Don't suffer in silence

5th May 2000 at 01:00
If you feel Ofsted has been unfair to you, complain. Elizabeth Holmes explains how.

Is it that we just don't like to complain? Or are we so happy with life that we have no cause to? Or do we not know how to? Throughout your first years of teaching and beyond, there are bound to be situations that may bother, disgruntle and concern you. Knowing how and where to direct those feelings is the most constructive step to take in resolving them.

The one event in school life that you might think would generate multitudinous complaints from teaching circles is inspection. Yet, according to Ofsted statistics, less than 4 per cent of inspections performed during the 1998-99 academic year resulted in a formal complaint being made, and only six cases were referred to Elaine Rassaby, the Ofsted complaints adjudicator.

Whether this is due to general satisfaction with the whole inspection process or the skill with which complaints made during an inspection to the registered inspector on site are handled, it is difficult to know.

Making a complaint about an inspection is relatively easy, if potentially lengthy, and Elaine Rassaby is keen to point out that "NQTs have every right to make a complaint if they need to and should not fear any backlash from Ofsted".

The first step is to raise concerns with the registered inspector as soon as they arise. If a solution is not found, a formal complaint can be lodged with Ofsted by writing to the registrar. If the Ofsted internal review procedures fail to resolve the complaint, it can be considered by the complaints adjudicator.

The final step in this process, if a solution is still not found, is to enlist the help of your MP in presenting the complaint to the Parliamentary ombudsman.

Roy Terry, national case work official for the Association of Teachers and Lecturers, feels that NQTs should remember that they are at an advantage when it comes to inspections as they are accustomed to being observed through the training and induction processes. He also advises that during an inspection, "NQTs should draw attention to their strengths and what pleases them about their work. Wherever possible, make inspectors aware of the context in which you are teaching as this will maximise the chances of a sound judgment being made."

The complaints Ofsted receives are a significant way in which it can monitor the effectiveness and efficiency of the inspection process. For this reason, it is important to address the aspects of your inspection experiences that you are not happy with, whether they are todo with an inspector's personal manner, the feedback you have received or the impact the inspection has had on your work.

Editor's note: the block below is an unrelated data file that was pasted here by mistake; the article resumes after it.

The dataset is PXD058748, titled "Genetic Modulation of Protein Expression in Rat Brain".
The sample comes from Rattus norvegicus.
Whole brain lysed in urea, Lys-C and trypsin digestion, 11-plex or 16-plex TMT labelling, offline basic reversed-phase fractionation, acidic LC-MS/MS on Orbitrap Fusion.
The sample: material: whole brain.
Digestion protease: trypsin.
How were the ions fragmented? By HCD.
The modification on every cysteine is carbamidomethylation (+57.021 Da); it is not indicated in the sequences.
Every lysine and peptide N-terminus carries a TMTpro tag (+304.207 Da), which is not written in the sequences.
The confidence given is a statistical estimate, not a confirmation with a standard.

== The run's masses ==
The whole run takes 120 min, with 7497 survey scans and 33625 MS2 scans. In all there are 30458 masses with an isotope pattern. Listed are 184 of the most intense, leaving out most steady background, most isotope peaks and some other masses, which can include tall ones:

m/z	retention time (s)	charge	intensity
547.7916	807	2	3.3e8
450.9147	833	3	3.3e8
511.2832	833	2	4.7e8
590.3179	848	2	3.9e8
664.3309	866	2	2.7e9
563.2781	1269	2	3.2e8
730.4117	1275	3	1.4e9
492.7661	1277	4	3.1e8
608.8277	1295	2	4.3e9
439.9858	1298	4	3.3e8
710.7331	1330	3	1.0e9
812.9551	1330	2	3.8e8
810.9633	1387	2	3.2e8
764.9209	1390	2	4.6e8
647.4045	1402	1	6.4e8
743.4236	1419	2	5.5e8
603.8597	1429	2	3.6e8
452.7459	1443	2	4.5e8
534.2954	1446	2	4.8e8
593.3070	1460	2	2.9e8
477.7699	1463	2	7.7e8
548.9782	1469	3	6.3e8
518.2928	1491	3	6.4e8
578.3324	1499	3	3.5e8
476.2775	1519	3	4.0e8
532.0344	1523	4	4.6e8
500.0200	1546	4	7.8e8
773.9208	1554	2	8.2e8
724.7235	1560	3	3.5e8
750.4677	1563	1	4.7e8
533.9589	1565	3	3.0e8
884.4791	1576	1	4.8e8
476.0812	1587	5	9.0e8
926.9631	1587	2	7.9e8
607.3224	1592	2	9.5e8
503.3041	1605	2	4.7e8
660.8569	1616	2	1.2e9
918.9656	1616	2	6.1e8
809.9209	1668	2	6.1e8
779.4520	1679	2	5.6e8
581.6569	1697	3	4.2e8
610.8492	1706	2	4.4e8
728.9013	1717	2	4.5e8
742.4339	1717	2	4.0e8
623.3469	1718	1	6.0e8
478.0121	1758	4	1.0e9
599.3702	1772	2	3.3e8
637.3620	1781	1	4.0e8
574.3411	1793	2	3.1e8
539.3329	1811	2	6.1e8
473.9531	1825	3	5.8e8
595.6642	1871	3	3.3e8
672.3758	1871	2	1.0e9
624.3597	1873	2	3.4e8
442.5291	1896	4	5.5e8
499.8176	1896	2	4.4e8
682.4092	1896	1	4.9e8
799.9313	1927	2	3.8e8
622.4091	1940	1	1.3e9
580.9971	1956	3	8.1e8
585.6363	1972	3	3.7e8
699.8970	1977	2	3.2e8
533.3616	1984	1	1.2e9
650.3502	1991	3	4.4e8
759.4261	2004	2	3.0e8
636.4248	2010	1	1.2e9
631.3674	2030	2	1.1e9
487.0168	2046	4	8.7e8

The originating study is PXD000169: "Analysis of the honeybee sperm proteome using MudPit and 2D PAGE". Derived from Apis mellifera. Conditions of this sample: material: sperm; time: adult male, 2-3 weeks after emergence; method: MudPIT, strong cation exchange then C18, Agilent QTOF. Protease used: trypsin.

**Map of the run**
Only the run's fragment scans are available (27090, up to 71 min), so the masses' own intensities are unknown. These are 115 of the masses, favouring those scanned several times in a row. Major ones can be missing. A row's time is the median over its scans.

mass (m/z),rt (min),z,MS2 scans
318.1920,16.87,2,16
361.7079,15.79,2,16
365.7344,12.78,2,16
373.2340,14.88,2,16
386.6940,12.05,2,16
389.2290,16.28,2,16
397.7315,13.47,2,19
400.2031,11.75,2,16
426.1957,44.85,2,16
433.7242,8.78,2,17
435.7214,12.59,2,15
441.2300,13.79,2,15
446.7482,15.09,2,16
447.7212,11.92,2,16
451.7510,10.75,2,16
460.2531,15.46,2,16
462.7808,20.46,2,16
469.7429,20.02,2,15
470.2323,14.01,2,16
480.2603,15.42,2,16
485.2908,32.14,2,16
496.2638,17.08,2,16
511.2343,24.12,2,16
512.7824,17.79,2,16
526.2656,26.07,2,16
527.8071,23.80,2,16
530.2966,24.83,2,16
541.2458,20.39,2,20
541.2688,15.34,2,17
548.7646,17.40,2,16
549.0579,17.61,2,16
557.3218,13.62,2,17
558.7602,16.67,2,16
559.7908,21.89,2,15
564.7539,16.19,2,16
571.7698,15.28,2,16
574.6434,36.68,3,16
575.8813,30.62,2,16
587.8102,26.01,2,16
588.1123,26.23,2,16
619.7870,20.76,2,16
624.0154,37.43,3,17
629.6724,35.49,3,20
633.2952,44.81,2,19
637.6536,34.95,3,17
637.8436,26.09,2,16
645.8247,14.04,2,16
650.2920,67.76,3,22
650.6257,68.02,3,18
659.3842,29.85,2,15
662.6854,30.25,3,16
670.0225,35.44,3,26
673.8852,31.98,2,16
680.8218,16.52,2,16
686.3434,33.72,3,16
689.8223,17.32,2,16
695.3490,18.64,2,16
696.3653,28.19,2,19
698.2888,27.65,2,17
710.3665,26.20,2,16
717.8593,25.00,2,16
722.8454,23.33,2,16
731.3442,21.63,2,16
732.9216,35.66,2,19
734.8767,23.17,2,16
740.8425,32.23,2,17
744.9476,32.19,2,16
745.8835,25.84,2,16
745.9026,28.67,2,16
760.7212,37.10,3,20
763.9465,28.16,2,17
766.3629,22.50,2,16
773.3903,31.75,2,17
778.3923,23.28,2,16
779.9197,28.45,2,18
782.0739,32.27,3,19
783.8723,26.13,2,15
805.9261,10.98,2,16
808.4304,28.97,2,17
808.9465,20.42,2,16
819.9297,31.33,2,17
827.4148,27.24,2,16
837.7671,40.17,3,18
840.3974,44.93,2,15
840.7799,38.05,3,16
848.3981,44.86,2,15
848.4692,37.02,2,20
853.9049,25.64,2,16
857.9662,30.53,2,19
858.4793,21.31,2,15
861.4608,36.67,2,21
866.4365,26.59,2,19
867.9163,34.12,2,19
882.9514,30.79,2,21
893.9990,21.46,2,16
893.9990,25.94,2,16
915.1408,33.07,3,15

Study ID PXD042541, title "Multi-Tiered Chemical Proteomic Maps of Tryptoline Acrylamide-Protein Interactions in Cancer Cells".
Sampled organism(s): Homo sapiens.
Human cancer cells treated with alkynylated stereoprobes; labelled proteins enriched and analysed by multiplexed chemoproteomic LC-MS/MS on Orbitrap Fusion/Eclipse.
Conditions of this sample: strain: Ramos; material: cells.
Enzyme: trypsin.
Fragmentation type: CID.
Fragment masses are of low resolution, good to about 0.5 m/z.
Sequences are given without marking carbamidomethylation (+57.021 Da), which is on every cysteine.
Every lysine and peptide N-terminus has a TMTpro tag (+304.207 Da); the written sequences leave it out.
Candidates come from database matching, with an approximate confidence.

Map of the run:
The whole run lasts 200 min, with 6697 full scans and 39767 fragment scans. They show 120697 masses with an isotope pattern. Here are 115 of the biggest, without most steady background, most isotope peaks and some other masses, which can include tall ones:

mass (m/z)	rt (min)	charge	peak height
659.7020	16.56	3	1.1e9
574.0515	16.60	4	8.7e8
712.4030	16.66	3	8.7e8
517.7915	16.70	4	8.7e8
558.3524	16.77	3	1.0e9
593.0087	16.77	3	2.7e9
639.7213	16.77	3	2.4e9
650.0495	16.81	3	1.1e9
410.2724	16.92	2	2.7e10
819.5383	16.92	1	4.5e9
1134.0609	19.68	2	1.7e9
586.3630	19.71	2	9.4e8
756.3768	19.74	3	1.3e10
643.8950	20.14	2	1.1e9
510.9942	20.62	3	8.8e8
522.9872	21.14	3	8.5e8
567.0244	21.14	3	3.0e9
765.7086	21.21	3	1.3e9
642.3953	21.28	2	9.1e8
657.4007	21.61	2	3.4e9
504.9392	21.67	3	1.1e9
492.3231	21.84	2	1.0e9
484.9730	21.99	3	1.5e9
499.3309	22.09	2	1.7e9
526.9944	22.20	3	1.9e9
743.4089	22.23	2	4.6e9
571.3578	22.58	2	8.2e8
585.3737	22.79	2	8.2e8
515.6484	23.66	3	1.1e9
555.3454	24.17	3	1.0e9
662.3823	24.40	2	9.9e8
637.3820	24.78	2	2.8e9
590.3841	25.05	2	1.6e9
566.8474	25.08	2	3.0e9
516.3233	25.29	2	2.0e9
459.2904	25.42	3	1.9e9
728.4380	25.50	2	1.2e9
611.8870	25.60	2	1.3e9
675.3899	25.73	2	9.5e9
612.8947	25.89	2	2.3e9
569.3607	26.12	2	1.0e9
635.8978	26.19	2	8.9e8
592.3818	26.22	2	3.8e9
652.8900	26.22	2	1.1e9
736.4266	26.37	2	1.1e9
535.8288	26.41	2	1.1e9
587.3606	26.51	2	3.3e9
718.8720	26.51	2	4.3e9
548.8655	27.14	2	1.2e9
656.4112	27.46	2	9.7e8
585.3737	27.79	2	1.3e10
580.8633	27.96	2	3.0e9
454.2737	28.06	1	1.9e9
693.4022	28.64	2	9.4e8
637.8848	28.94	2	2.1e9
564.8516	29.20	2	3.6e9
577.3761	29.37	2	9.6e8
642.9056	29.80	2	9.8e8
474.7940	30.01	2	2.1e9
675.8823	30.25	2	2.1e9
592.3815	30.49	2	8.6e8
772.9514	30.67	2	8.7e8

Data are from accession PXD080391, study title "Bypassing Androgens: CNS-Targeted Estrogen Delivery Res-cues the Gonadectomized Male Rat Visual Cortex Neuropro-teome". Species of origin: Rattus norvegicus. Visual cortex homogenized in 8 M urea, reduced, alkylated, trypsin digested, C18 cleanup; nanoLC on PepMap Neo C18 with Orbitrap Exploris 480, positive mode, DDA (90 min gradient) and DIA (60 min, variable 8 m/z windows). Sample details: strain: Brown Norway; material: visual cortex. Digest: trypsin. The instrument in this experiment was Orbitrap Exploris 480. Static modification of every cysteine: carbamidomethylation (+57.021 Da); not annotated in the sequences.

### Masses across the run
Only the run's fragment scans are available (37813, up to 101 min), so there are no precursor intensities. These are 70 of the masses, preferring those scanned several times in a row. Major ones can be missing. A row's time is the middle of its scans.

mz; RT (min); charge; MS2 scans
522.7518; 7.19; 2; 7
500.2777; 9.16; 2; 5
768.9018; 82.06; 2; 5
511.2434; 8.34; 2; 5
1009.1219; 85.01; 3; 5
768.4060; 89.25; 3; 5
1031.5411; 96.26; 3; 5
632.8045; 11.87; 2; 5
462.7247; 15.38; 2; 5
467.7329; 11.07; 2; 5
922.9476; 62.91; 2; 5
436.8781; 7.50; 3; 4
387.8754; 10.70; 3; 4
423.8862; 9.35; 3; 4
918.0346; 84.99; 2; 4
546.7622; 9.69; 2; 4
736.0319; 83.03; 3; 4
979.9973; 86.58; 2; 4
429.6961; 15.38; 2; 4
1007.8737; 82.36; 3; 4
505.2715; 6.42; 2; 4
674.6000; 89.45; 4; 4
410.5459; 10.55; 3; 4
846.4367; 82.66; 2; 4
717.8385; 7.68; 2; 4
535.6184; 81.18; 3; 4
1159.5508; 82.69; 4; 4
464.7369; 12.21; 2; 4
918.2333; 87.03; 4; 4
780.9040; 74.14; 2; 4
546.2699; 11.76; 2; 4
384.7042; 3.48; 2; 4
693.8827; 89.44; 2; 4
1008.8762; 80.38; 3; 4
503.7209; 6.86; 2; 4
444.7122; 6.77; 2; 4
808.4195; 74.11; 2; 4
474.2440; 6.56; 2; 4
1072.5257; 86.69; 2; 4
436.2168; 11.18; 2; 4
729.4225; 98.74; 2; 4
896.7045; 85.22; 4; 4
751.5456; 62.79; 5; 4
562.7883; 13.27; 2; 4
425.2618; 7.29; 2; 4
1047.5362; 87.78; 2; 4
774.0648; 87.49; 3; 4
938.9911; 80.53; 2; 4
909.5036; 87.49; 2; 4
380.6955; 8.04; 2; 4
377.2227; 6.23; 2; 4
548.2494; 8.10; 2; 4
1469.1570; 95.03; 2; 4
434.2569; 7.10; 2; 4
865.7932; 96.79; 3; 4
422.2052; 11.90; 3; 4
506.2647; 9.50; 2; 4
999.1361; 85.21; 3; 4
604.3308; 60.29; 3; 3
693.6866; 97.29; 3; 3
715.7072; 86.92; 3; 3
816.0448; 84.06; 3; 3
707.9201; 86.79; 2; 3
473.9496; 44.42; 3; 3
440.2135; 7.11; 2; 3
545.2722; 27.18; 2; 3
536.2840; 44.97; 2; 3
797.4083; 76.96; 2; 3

Above all, utilise the full complaints procedure, if necessary.

10-point checklist for NQTs * Make sure you attend all staff meetings in the run-up to an inspection, especially when the registered inspector will be present to talk about the inspection process. Don't keep particular pressures, be they personal or professional, to yourself.

* If there is any aspect of the inspection process that you do not fully understand, ask your induction tutormentor andor headteacher for clarification.

* Once the inspection has begun, make sure you develop an on-going dialogue with inspectors to minimise the chances of misconceptions and misunderstandings. If an observed lesson goes badly, talk to the inspectors about what happened and why. Show that you are a reflective practitioner.

* If you have a concern, talk to your headteacher or induction tutormentor (depending on who has been given the task of receiving concerns). Do this as soon as you can and request that you be advised of any discussions in which your grievance is aired.

* Tell your union rep what you have done, what your concerns are and why.

* Keep a written note of any conversations you have about your concerns with inspectors, your headteacher, mentor or union rep.

* Get and read copies of the documents Making Complaints to Ofsted and Ofsted Complaints Adjudicator, both available free from the Ofsted Publications Centre: 020 7510 0180.

* If your complaint is not dealt with to your satisfaction during the inspection, take further steps only with the advice of your union, headteacher and chair of governors. It is helpful if you have the backing of the head and chair. If you do not, talk to your union about how to proceed formally with Ofsted.

* You could contact one of the Ofsted information lines, but again, take the advice of your headteacher before doing so. Call 020 7421 6673 for advice about the inspection framework interpretation and 020 7421 6680 to discuss concerns about the inspection's conduct.

* Never feel that you, as a new teacher, have no right to raise concerns. It is far better to create a dialogue between you and your line managers than to suffer in silence and, for the vast majority of cases, complaints can be resolved with careful management within the school, during the inspection. Seek and take support, so that what has already been a difficult experience is not protracted unnecessarily.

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